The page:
Not that far in the rear-view mirror, life approached me with a change. Turned out to be a dead-end on my travels, but I still felt the need to explore it. Even if it was just long enough to realize I needed to double-back to the previous crossroads. Life tosses all kinds of curveballs at us in our lifetimes. Sometimes, we just take the pitch – sometimes we swing for the fences – if you’ll pardon the baseball descriptive there. One of my favorite baseball players – Pete Rose – was once reported to have said, “you get exactly zero hits when you don’t swing the bat.” I’m not completely sure that Pete ever said any such thing, but its true. Unless you take a chance by swinging the bat, there will be no hits coming in your line score.
When I first joined the Air Force, I was naïve, unlearned, and completely ignorant of what I was capable of doing. My first “job” was working the base switchboard at night. I answered and connected phone calls in the over-night hours. Occasionally, I would have to call up the radio bridge for emergency issues on the runway. In this tole, I connected commanders together from their radios or their local digital telephone locations, as well as the command post. A function of that job was to keep track of these commanders during their day, and relay that information to the command post. Once, I dropped the Director of Operations off of an incoming bird-strike IFE (In-flight Emergency). I had to quickly reconnect him, as well as identify my operator number as well. He “visited” me in the small switchboard communications room afterwards. A two-star general knocked on my duty station’s door, strode past me, and sat down in my operator’s chair. I quietly closed the door, moved to stand in front of him, and stood at the position of attention.
“You messed up kid,” he quietly commented.
“My finger slipped when I was connecting the Base Commander to the communications bridge. The result was my disconnecting you. I apologize, sir. There is no excuse on my part, nothing but incompetence.”
“Sit down kid,” he motioned to the second controller’s chair, which was empty because it was the night hours. I sat down immediately, my eyes never leaving his. “You fucked up. That’s all. It happens. Try not to let it happen again. We all make mistakes; we all learn from them.” With that he got up, opened the door and closed it quietly behind him.
I would remember this moment when I had airmen who made mistakes on shift in the Sembach Command Post. Its not the mistake that is the issue. It’s a learning moment. Its when the mistake happens over and over again. That’s when there is a problem, and a training issue. I sure do wish people in today’s corporate environment would understand that. Firing people over a simple, first-time mistake rectifies nothing. There’s nothing served except your ego that you “fixed” the problem by terminating someone’s career.
All of that is nice, but how does this equate to Paganism and/or Druidry? Well, we make mistakes in our studies. We have errors of judgment in dealing with other people. We learn from those moments too. In one ritual that I was a part of – back in the Wiccan days, we were celebrating a full moon. We had a lot of candles that were lit. The five of us were in robes. The High Priestess decided to be a little playful and bent over the north candle. Flipping her robe up to reveal her bare rear-end, she exclaimed: “Check out this full moon!” We all chuckled at the levity of the moment, but when she pulled her robe upwards, part of her sleeve was directly over the candle, which set her robe on fire. After some shrieking and yelling, we put out her robe without her receiving any injuries. She had made a mistake…she had not practiced safety around an open flame, a practice that all of us had been taught from her on our first days within the coven. Luckily, it was only an embarrassing moment, and not an injurious one.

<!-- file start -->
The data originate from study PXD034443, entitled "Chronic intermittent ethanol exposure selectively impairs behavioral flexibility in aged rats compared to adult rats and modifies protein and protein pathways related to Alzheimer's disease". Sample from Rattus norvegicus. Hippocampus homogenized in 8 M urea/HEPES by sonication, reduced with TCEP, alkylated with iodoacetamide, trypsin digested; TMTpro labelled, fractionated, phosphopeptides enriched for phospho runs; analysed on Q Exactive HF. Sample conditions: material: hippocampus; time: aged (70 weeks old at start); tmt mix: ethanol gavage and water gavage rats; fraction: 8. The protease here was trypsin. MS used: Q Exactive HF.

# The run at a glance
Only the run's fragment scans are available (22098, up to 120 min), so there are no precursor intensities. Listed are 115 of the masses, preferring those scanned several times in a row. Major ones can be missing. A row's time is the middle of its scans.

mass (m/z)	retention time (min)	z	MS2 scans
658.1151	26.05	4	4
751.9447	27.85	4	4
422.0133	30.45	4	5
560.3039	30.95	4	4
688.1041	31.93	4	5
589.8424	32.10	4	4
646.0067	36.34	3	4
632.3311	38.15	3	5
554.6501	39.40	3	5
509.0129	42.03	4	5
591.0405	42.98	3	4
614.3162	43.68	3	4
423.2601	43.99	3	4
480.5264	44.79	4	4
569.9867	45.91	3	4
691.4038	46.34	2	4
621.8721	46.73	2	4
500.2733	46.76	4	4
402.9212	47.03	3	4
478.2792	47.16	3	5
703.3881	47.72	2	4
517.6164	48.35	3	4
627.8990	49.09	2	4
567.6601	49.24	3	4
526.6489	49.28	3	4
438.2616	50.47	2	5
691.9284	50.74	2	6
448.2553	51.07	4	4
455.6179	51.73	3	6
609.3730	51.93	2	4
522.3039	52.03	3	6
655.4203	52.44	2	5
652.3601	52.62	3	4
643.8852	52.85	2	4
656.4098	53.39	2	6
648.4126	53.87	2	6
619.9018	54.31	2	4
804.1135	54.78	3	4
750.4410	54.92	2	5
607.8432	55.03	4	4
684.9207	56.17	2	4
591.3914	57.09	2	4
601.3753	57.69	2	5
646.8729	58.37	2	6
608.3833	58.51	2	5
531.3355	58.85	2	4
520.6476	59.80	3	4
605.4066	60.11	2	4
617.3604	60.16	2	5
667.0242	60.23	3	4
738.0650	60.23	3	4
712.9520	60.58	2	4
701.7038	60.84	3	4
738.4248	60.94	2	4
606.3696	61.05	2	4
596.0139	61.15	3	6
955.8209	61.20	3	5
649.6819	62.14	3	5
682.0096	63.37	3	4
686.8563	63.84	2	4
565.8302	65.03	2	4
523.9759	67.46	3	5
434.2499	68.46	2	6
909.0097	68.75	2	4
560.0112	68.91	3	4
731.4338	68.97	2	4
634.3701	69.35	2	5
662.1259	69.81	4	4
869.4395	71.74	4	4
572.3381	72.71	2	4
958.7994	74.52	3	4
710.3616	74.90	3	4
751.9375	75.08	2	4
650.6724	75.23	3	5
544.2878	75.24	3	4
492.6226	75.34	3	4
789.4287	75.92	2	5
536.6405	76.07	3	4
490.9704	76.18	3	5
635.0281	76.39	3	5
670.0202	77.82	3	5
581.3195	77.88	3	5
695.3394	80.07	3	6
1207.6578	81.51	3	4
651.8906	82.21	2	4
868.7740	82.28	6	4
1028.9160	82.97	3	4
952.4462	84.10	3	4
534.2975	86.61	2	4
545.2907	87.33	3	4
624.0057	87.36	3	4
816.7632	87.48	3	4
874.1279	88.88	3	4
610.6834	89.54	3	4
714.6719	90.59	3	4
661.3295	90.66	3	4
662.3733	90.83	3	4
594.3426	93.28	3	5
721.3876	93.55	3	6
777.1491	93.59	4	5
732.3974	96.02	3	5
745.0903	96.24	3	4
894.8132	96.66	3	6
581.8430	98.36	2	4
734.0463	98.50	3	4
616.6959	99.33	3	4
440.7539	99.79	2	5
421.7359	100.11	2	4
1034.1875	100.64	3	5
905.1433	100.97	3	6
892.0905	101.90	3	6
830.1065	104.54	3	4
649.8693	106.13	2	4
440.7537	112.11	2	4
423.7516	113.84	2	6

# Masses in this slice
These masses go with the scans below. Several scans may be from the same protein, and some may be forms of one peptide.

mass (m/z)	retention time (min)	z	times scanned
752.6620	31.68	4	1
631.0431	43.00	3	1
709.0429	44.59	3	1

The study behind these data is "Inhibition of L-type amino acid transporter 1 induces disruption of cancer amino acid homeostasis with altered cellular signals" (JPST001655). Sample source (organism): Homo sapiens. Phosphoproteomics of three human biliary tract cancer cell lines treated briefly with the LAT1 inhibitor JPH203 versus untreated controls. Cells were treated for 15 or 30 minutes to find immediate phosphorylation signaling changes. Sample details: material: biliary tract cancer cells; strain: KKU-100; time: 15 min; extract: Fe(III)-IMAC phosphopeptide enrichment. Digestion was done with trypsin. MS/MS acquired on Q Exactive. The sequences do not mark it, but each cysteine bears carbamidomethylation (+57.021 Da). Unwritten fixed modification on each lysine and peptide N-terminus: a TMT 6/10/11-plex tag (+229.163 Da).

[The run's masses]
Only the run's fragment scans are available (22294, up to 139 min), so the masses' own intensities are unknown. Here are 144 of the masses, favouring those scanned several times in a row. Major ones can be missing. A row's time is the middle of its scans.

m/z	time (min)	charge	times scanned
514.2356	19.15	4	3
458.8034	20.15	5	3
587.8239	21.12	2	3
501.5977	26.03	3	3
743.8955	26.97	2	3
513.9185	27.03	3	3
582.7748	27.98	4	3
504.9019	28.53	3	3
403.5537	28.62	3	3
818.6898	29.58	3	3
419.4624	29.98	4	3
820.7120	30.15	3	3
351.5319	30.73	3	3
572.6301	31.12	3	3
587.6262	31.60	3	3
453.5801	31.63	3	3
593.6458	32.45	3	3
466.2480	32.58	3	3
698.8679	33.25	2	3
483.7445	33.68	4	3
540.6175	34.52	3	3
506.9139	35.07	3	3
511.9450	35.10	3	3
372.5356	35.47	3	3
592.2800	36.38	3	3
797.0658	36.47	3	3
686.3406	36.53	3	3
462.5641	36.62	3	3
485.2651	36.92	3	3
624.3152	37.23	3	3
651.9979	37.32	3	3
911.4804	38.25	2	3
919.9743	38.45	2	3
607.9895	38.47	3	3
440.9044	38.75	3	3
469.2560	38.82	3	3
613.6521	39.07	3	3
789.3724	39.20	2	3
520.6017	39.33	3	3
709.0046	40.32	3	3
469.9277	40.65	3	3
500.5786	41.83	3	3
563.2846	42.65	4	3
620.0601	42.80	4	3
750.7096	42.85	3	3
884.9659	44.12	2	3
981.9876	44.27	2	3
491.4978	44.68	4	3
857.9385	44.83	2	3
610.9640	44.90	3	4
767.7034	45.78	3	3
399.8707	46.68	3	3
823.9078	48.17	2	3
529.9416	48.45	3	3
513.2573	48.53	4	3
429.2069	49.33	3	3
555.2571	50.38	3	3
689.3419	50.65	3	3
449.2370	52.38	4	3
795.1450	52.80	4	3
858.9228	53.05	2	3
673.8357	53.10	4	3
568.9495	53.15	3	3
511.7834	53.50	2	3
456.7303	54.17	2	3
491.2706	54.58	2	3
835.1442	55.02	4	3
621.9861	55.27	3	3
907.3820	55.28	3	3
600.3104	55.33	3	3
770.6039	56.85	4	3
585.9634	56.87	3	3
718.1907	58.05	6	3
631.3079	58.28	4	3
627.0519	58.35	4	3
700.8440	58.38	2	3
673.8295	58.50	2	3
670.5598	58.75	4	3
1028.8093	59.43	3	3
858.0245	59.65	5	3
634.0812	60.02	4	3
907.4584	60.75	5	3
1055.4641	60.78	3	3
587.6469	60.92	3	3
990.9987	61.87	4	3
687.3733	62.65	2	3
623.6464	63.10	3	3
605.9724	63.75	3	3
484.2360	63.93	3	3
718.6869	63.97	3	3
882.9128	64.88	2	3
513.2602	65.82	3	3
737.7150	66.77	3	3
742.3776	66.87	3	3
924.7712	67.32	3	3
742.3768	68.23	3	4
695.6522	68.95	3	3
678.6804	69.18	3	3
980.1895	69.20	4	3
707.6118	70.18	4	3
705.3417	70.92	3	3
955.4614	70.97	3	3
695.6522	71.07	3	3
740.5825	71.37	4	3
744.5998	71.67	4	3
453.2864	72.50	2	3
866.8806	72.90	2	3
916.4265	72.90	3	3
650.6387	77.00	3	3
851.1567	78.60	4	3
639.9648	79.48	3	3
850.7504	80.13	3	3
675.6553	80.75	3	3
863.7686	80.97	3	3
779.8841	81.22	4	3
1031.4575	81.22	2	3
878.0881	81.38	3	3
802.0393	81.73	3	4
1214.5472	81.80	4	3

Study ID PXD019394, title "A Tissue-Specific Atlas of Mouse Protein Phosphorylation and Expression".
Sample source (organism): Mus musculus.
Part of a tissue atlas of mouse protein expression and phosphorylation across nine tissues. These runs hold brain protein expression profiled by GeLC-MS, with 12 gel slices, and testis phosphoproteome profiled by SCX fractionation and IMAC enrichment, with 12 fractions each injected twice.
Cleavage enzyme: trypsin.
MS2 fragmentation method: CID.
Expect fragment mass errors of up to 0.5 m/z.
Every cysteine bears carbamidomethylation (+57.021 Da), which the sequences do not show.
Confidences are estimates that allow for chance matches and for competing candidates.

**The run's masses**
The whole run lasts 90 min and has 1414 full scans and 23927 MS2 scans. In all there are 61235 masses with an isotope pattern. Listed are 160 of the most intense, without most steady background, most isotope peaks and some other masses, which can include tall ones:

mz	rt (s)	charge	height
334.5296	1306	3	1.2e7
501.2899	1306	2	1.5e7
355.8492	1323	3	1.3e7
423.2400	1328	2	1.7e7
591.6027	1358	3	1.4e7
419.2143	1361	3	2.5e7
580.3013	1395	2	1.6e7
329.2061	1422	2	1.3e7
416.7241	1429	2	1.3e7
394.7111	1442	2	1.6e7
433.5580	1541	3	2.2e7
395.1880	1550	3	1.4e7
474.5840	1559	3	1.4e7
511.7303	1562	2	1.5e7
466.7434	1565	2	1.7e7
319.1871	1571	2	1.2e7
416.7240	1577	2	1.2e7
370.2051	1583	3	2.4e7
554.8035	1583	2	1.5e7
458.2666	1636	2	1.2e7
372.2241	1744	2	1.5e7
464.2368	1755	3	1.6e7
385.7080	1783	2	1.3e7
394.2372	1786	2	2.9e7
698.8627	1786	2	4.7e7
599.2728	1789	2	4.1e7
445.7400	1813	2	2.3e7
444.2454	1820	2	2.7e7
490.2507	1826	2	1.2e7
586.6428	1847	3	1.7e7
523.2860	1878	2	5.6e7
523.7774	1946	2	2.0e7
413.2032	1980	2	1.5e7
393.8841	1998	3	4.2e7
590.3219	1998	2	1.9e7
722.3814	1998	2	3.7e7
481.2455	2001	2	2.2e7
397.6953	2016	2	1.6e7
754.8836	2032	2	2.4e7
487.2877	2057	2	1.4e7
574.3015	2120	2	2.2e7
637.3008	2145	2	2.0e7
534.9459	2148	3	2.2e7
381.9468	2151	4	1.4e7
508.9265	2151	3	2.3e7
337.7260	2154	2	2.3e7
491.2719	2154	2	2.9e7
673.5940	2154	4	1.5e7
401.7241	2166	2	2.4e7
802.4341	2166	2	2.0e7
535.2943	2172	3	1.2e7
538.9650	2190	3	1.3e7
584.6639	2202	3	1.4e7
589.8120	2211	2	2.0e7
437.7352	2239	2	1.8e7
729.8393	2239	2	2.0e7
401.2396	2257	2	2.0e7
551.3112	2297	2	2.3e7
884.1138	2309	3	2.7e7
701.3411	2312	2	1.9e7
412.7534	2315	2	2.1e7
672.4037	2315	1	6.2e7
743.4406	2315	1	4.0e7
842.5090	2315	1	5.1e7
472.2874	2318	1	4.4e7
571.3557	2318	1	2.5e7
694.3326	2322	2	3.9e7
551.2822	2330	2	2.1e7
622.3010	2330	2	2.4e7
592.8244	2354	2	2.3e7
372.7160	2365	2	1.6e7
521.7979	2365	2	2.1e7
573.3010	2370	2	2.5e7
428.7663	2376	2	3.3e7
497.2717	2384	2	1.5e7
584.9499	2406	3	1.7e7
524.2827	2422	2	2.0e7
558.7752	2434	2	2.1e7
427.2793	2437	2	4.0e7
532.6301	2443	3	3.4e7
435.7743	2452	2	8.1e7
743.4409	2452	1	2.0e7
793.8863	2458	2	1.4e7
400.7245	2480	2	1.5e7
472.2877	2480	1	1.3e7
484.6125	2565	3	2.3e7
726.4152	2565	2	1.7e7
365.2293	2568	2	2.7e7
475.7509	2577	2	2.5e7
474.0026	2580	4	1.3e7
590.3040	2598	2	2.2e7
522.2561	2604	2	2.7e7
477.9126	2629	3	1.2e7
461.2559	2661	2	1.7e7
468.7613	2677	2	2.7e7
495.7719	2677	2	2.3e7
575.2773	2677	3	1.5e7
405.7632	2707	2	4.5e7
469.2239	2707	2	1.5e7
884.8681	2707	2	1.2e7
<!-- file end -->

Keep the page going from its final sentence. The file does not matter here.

When I make mistakes, I tend to lay the blame at my own feet. All of it. Rarely do I share any of the blame. In my eyes, I should know better. I could have done better. The fault is all mine. I alone accept the blame. Except that isn’t always true. I have a bad habit of taking others’ blame and pulling it to myself, so as to protect them or shield them from the consequences. That’s great for martyrdom, but it doesn’t do a damn thing to rectify an issue going into the future. Everyone involved in an issue has to realize and accept their own measure of blame, if everyone is to learn. Otherwise, the issue happens over and over again. Soon, it becomes a visible pattern that others can see. Sometimes, the individual cannot see the forest for the trees. However, if there was someone who needed to share culpability in an issue…its not my responsibility to bring them to that understand. Mine is to deal with myself…learn what I can, make reparations where I can. I cannot and will not be responsible for the needs and necessary learning of others.
The good part in all of this? Well, everyone makes mistakes. Everyone learns from those mistakes. But everyone also succeeds. Our lives are not just mistakes and tragedies. We have successes and triumphs as well. There are lessons to learn there as well. Believe me, life is more than just living and breathing. Life is about existing, experiencing, learning, succeeding, and even failing. And failing does hurt. Its ok to sit in the path, rub your ass, and shed a few tears for failing. Its just as important to pick yourself up, dust yourself off, and ignore any laughter at your missteps. Everyone fails…everyone gets back up too. The question of when and how…that’s left completely up to you.